This week, Florida Congressman Carlos Curbelo introduced a bill that would create a $24-per-ton carbon tax in 2020, rising 2 percent each year plus inflation. The law would end Obama-era emissions regulations and scrap gas taxes, replacing them with a single carbon price.

The carbon tax would raise $700 billion between 2020 and 2030, mostly for transportation infrastructure and state low-income assistance programs, according to one analysis.

"We know that the current system to fund our country's infrastructure is broken, it's insufficient. And what we do here is marry two very popular and important concepts — infrastructure investments and reducing carbon emissions," said Rep. Curbelo, speaking to Bloomberg TV about the bill.

Rep. Curbelo is one of a handful of moderate House Republicans willing to actually address climate change, rather than just talk about it. (And there are very few moderates actually willing to talk about it.)

"It is a conservative approach. This is a concept that trusts consumers to determine what kind of future we're going to have when it comes to energy. And we believe this is going to accelerate the clean energy revolution that we've been witnessing for the past decade or so," he said.

However, the rest of his party continues moving in the opposite direction. Last week, House Republicans approved a resolution "expressing the sense of Congress that a carbon tax would be detrimental to the United States economy."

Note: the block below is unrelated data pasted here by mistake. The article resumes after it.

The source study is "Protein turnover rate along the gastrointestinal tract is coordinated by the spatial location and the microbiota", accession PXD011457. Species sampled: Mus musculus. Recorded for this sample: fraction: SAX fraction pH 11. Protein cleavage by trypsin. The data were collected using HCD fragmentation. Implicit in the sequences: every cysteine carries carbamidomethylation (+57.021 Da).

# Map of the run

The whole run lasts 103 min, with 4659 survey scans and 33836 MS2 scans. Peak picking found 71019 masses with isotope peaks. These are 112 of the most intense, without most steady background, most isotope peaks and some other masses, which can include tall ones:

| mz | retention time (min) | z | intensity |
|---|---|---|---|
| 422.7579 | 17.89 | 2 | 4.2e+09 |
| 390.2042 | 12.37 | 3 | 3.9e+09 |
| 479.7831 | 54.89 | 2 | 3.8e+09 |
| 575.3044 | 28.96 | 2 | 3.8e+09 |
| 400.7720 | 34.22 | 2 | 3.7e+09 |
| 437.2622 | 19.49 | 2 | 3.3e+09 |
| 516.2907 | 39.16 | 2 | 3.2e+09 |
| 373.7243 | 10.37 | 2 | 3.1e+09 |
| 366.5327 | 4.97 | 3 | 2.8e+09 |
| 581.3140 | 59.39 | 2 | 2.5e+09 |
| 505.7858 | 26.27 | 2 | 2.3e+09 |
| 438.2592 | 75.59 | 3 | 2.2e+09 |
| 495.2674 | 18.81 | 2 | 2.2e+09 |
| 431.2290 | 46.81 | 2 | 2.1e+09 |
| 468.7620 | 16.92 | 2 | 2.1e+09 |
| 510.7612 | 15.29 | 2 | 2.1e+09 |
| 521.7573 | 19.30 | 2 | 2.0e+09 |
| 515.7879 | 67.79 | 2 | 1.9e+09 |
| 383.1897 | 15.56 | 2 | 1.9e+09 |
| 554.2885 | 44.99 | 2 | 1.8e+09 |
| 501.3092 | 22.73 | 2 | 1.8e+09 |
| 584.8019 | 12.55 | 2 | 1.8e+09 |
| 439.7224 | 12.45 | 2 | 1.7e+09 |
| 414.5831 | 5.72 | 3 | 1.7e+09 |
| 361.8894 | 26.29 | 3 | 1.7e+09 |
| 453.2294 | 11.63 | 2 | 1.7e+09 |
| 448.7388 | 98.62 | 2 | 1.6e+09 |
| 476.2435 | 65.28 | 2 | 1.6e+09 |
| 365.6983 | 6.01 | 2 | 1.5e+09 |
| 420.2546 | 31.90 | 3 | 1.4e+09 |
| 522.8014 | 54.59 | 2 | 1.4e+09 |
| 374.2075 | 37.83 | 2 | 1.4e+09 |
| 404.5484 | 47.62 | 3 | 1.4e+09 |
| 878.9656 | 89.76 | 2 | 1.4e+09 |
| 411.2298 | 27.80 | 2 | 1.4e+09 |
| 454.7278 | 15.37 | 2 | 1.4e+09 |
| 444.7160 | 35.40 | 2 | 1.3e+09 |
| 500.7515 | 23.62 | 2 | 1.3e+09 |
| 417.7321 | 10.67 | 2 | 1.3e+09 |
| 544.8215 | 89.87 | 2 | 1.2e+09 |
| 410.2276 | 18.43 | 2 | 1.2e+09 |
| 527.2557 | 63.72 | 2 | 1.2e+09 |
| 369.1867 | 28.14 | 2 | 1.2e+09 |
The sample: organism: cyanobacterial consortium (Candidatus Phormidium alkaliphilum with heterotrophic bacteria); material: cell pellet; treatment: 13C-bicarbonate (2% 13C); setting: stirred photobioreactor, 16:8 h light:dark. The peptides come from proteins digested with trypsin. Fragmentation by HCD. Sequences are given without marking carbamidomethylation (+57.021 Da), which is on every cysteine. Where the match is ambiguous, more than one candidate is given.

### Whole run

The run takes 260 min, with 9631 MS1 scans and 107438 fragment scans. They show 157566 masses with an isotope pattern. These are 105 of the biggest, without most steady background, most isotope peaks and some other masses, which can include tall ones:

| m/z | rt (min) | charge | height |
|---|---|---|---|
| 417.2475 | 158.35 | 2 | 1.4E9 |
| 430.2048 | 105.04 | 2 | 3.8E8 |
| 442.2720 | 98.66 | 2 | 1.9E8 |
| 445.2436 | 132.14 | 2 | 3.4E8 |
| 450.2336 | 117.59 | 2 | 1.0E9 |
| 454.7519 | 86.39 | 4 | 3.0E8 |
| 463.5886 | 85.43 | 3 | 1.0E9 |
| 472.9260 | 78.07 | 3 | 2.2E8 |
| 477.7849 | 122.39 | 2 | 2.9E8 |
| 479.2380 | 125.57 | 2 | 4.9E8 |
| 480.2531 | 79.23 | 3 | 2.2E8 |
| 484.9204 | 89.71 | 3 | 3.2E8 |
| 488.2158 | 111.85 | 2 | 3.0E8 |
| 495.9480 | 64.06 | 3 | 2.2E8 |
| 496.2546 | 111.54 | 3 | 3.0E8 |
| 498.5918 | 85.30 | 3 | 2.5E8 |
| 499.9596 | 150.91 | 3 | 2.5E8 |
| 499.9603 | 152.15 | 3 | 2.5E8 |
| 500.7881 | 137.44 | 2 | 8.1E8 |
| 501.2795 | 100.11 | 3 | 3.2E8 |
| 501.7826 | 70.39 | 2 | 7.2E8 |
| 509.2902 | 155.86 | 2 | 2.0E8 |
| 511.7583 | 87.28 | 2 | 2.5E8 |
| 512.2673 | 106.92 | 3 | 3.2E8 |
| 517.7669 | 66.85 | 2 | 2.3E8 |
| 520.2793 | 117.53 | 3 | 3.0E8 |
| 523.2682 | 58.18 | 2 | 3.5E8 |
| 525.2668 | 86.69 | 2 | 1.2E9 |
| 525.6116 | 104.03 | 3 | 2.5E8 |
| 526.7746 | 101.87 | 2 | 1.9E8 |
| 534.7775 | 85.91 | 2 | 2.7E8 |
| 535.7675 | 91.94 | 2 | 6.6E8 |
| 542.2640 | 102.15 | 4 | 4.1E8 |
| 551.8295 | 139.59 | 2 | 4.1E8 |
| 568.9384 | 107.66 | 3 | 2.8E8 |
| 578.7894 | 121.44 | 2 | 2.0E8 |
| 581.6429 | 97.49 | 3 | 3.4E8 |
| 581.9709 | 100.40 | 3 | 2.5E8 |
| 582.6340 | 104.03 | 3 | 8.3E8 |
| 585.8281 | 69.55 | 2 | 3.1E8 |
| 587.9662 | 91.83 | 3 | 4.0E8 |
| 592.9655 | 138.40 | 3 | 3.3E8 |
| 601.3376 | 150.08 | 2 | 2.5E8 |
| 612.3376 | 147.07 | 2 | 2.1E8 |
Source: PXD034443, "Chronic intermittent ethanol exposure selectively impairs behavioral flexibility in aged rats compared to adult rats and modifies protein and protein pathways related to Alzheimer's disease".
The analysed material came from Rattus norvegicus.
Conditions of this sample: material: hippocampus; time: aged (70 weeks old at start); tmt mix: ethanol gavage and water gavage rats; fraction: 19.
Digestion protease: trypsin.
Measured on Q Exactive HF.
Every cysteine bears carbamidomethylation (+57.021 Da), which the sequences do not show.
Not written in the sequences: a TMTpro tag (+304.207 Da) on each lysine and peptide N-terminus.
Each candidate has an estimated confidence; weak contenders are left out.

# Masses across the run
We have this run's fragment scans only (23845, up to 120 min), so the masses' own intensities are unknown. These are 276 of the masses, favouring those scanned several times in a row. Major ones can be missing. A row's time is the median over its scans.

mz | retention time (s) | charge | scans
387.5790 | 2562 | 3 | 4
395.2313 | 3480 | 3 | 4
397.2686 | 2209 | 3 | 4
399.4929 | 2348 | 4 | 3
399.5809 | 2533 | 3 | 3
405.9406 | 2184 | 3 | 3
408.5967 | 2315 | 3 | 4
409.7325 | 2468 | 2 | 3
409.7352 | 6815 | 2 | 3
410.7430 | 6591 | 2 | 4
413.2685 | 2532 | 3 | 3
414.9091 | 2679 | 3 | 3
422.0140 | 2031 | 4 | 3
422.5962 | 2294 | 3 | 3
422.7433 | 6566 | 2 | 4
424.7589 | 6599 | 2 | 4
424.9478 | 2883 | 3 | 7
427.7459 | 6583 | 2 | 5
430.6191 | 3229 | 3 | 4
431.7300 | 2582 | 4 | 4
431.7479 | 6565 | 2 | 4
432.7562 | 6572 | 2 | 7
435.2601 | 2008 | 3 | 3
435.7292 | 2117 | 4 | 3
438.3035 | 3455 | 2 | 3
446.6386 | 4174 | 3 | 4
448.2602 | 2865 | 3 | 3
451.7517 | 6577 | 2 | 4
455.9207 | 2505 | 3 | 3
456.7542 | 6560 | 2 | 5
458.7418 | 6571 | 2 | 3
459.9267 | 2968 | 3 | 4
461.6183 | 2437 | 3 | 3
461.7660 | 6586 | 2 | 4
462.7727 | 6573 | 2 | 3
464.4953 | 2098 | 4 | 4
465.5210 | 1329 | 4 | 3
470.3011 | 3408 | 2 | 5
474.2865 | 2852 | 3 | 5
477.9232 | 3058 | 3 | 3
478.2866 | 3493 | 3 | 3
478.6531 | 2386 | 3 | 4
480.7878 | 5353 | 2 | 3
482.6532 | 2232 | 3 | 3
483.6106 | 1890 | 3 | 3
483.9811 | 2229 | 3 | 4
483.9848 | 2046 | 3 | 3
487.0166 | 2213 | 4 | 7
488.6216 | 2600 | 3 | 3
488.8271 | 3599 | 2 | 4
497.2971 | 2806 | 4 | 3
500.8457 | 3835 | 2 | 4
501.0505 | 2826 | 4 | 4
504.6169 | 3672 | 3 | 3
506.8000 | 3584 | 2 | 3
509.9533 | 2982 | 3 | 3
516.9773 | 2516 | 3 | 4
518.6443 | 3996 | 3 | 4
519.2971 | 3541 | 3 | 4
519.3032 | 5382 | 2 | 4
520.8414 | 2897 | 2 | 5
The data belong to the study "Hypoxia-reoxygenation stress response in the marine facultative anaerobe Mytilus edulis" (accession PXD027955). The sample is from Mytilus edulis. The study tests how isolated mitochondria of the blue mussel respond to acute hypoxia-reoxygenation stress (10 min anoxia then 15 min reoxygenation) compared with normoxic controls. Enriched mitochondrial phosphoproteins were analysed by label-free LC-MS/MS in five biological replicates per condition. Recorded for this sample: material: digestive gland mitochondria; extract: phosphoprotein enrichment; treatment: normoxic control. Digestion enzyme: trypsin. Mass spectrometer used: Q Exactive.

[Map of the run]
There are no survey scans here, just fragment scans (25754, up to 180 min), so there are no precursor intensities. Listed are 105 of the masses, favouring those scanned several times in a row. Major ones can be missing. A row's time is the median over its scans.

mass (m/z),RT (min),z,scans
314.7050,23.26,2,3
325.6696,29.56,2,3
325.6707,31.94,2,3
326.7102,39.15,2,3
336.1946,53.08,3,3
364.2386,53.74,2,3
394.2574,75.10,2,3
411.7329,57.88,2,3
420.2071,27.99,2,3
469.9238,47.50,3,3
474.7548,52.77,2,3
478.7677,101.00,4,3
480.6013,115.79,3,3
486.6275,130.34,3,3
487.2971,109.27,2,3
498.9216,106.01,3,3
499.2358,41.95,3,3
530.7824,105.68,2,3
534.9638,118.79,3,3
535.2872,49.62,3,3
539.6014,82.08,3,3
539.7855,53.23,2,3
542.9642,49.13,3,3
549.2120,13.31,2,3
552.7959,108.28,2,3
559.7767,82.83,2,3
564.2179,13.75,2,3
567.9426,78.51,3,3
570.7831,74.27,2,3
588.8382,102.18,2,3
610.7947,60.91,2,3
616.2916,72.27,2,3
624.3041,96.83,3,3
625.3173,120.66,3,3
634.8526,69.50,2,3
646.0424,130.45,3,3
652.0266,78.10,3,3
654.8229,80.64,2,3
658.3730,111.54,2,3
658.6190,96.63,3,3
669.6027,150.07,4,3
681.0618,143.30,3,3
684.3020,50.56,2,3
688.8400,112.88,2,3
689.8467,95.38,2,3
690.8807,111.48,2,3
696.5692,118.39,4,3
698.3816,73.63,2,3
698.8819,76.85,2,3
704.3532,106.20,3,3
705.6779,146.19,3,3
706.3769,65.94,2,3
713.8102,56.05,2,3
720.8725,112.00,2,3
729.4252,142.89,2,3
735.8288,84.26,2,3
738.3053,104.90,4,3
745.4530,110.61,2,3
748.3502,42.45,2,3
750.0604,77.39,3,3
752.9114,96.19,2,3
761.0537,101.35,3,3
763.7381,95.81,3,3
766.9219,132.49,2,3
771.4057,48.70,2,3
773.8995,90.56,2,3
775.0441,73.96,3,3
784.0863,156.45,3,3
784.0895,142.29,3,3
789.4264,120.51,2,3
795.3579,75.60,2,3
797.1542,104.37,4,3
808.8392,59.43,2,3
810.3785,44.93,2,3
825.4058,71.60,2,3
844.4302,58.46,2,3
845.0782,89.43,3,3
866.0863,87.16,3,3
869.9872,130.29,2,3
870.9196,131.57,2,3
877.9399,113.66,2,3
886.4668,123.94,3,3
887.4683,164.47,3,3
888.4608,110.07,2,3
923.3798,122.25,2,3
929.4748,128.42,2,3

Curbelo was one of six Republicans who voted against the measure. Dozens of other Republican members of the climate solutions caucus approved the language.

Consequently, the reaction to this new bill was virtually unanimous: It will never pass. 

Judging by the last 10 years of climate politics, they're probably right. Maybe?

Alex Bozmoski, managing director of the conservative climate advocacy group RepublicEN, thinks that a very small number of Republican voters could tip the scale in favor of a carbon tax bill. It wouldn't take that much.

RepublicEN is not a lobbying group. But Bozmoski often asks conservative lawmakers how many voters it would take to change their attitude about an issue. "A hundred is the most common thing I hear. I've heard a senator say 200 in his state."

"We want 50 Republicans in the House to lead on climate. So that means we need 5,000 voters. That's nothing," he said. "How hard is that? I think we can do that."

The Curbelo proposal isn't getting much Republican support. Environmental groups are also lining up to criticize the bill, saying it doesn't go far enough. 

But Bozmoski doesn't think the math is as difficult as it seems. "It doesn't take that many people to fundamentally change the perception of an issue in an office," he said. 

"If we had 100 people in 50 of the right congressional districts phoning their support for climate leadership, I have no doubt that Congressman Curbelo would experience a rush of enthusiasm for his bill and quite possibly for amending his bill."

Listen to the rest of our conversation with Bozmoski on The Interchange podcast this week.